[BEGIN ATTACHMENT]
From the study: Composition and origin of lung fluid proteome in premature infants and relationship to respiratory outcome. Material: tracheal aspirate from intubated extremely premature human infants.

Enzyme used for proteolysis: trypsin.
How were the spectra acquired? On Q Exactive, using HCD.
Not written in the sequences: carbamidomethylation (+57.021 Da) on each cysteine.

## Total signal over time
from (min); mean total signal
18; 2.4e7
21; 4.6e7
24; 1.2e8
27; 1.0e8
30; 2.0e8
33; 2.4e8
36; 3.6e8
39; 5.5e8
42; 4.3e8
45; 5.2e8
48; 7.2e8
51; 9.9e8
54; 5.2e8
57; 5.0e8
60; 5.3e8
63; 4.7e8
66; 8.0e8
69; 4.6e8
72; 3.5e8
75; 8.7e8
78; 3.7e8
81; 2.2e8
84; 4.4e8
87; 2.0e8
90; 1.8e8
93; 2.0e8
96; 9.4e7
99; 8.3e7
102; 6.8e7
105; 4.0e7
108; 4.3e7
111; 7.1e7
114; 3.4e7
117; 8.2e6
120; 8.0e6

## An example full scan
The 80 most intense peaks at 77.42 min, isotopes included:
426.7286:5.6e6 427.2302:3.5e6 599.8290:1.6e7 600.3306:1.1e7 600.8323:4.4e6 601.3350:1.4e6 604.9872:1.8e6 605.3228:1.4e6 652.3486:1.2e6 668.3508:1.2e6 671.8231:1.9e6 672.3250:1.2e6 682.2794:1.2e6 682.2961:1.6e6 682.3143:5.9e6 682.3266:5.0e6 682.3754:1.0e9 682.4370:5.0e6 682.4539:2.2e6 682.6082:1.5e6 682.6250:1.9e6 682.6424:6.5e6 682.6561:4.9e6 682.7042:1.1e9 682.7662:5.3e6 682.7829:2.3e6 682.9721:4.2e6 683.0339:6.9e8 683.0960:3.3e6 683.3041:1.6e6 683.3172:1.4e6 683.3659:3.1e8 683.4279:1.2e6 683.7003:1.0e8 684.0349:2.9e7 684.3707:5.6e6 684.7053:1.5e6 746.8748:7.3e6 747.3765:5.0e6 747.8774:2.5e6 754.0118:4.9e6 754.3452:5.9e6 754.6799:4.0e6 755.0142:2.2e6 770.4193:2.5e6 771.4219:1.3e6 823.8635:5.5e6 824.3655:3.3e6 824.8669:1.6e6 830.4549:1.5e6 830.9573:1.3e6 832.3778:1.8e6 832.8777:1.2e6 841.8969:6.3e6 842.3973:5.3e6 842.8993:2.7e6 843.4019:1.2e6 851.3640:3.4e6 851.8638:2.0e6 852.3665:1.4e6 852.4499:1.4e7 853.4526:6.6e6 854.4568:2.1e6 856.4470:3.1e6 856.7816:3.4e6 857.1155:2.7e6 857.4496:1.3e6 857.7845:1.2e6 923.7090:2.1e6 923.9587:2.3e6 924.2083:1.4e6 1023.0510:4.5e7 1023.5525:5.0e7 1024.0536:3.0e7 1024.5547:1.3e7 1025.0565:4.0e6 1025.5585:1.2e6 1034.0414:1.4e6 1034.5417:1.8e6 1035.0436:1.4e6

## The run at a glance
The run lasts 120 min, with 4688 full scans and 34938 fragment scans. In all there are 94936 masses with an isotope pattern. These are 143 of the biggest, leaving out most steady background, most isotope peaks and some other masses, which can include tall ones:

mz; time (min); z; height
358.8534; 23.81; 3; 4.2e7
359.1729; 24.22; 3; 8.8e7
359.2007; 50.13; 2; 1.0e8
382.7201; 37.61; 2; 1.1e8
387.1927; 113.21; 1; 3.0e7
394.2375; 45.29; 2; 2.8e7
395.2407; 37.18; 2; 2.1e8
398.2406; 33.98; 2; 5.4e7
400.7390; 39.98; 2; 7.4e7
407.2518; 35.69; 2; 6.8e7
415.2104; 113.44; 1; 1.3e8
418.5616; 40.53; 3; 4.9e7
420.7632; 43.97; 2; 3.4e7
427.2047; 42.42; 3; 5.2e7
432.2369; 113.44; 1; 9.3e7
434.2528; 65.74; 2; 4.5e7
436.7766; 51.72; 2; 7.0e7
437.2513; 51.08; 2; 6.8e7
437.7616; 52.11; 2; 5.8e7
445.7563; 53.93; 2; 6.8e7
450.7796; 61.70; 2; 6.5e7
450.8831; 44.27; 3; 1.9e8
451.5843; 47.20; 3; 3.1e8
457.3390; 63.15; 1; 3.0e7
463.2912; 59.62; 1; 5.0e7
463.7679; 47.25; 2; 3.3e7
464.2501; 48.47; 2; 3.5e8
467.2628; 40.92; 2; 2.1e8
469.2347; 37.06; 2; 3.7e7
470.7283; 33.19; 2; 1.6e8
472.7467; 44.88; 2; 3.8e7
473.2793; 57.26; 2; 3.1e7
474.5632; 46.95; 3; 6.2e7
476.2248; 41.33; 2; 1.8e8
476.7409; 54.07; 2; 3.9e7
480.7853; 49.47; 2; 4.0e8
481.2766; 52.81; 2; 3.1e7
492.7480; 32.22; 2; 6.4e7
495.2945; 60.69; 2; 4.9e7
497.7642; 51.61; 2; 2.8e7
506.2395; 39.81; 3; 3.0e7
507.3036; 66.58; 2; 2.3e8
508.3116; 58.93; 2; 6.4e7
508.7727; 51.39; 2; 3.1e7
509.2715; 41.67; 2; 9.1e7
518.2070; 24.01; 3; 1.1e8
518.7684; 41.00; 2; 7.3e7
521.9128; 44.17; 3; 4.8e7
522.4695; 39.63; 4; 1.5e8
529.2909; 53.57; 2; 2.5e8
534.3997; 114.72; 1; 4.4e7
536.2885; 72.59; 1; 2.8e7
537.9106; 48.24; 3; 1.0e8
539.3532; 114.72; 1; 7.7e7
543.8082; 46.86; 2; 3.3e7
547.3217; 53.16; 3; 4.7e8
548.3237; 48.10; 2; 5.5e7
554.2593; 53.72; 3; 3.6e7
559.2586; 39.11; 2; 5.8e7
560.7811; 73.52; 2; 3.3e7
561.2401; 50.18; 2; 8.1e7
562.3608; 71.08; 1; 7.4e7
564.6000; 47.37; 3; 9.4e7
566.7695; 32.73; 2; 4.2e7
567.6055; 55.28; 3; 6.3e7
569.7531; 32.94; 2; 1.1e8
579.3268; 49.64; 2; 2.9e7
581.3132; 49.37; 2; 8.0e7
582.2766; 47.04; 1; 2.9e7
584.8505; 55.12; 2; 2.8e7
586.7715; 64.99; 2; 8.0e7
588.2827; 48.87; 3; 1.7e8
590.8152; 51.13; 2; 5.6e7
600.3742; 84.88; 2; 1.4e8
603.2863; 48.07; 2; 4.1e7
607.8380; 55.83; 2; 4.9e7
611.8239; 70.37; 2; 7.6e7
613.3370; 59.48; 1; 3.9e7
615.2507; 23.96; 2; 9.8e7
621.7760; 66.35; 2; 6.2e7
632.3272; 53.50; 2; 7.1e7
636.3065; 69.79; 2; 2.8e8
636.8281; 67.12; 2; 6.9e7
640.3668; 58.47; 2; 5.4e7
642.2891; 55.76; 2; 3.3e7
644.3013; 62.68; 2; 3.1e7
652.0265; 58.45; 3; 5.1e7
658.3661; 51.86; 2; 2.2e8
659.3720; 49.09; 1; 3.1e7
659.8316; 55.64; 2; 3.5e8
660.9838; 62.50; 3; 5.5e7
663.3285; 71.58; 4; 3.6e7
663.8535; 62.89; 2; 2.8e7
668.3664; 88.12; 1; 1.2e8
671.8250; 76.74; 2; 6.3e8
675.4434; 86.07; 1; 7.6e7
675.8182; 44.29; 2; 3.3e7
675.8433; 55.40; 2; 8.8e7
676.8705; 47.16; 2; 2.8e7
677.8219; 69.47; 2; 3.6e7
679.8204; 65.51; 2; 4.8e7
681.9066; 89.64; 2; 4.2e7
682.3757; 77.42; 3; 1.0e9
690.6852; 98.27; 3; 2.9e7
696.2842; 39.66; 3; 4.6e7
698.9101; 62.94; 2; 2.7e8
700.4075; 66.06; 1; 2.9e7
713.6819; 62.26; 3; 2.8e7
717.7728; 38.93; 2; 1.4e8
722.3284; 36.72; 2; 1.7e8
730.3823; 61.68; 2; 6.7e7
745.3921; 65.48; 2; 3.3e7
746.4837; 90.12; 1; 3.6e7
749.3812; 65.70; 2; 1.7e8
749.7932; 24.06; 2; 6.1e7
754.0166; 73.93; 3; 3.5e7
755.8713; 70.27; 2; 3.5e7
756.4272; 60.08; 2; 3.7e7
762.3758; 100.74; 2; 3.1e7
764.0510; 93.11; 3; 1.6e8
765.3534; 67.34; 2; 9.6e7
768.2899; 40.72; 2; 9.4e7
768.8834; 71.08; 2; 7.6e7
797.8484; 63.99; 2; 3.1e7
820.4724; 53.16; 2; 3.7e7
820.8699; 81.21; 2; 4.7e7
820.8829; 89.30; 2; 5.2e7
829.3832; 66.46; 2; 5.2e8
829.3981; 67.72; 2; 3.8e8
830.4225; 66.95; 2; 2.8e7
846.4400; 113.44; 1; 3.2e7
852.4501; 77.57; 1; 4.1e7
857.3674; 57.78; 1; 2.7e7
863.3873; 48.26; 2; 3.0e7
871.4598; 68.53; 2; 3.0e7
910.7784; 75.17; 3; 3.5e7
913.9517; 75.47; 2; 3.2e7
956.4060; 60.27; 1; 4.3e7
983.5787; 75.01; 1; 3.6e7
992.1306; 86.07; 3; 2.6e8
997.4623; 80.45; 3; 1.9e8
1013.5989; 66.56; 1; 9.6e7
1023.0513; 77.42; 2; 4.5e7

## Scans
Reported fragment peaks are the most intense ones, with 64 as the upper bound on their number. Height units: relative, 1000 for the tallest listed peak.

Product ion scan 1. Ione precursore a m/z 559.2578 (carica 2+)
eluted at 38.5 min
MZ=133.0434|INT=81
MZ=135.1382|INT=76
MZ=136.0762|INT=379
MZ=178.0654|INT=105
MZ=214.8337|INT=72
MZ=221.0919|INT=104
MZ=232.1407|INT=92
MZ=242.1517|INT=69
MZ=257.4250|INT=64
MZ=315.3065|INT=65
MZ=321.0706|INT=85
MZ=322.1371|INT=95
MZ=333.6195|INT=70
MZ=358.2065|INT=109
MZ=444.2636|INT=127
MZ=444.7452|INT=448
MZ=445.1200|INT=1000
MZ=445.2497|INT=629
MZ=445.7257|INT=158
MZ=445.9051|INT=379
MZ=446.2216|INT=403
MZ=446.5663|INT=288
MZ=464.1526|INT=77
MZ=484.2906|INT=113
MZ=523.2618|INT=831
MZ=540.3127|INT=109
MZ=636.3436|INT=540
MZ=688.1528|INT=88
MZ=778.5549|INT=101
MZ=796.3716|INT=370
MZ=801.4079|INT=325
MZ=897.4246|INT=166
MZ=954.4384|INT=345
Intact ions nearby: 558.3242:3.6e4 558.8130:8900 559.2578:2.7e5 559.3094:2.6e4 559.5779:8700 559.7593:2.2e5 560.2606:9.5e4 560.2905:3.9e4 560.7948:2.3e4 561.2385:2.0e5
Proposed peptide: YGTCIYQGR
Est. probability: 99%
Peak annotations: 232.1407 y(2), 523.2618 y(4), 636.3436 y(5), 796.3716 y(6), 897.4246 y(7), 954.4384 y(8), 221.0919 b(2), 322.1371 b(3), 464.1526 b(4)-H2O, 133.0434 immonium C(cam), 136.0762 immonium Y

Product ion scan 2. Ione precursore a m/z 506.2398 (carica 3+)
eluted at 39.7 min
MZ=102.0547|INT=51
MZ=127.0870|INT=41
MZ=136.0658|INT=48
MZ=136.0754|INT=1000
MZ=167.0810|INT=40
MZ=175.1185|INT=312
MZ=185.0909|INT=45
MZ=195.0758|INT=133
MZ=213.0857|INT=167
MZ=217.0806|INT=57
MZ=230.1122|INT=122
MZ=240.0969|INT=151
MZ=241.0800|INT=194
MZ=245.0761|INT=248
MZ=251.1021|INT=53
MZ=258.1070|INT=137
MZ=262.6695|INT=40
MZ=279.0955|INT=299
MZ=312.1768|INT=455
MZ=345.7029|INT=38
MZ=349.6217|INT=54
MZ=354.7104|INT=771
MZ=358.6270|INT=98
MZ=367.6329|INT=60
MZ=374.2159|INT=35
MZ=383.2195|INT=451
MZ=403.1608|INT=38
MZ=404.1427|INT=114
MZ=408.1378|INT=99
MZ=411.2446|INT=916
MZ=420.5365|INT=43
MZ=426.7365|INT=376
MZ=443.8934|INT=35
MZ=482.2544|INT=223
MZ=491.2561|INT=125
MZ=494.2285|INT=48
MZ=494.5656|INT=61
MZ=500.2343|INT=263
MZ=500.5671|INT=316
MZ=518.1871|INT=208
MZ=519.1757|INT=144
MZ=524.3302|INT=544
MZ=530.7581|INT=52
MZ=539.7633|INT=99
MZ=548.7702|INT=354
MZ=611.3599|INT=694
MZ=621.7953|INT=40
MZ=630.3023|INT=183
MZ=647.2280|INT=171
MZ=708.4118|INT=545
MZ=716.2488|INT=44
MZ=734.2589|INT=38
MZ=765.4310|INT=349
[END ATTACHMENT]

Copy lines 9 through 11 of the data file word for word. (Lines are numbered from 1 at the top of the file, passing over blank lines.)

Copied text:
24; 1.2e8
27; 1.0e8
30; 2.0e8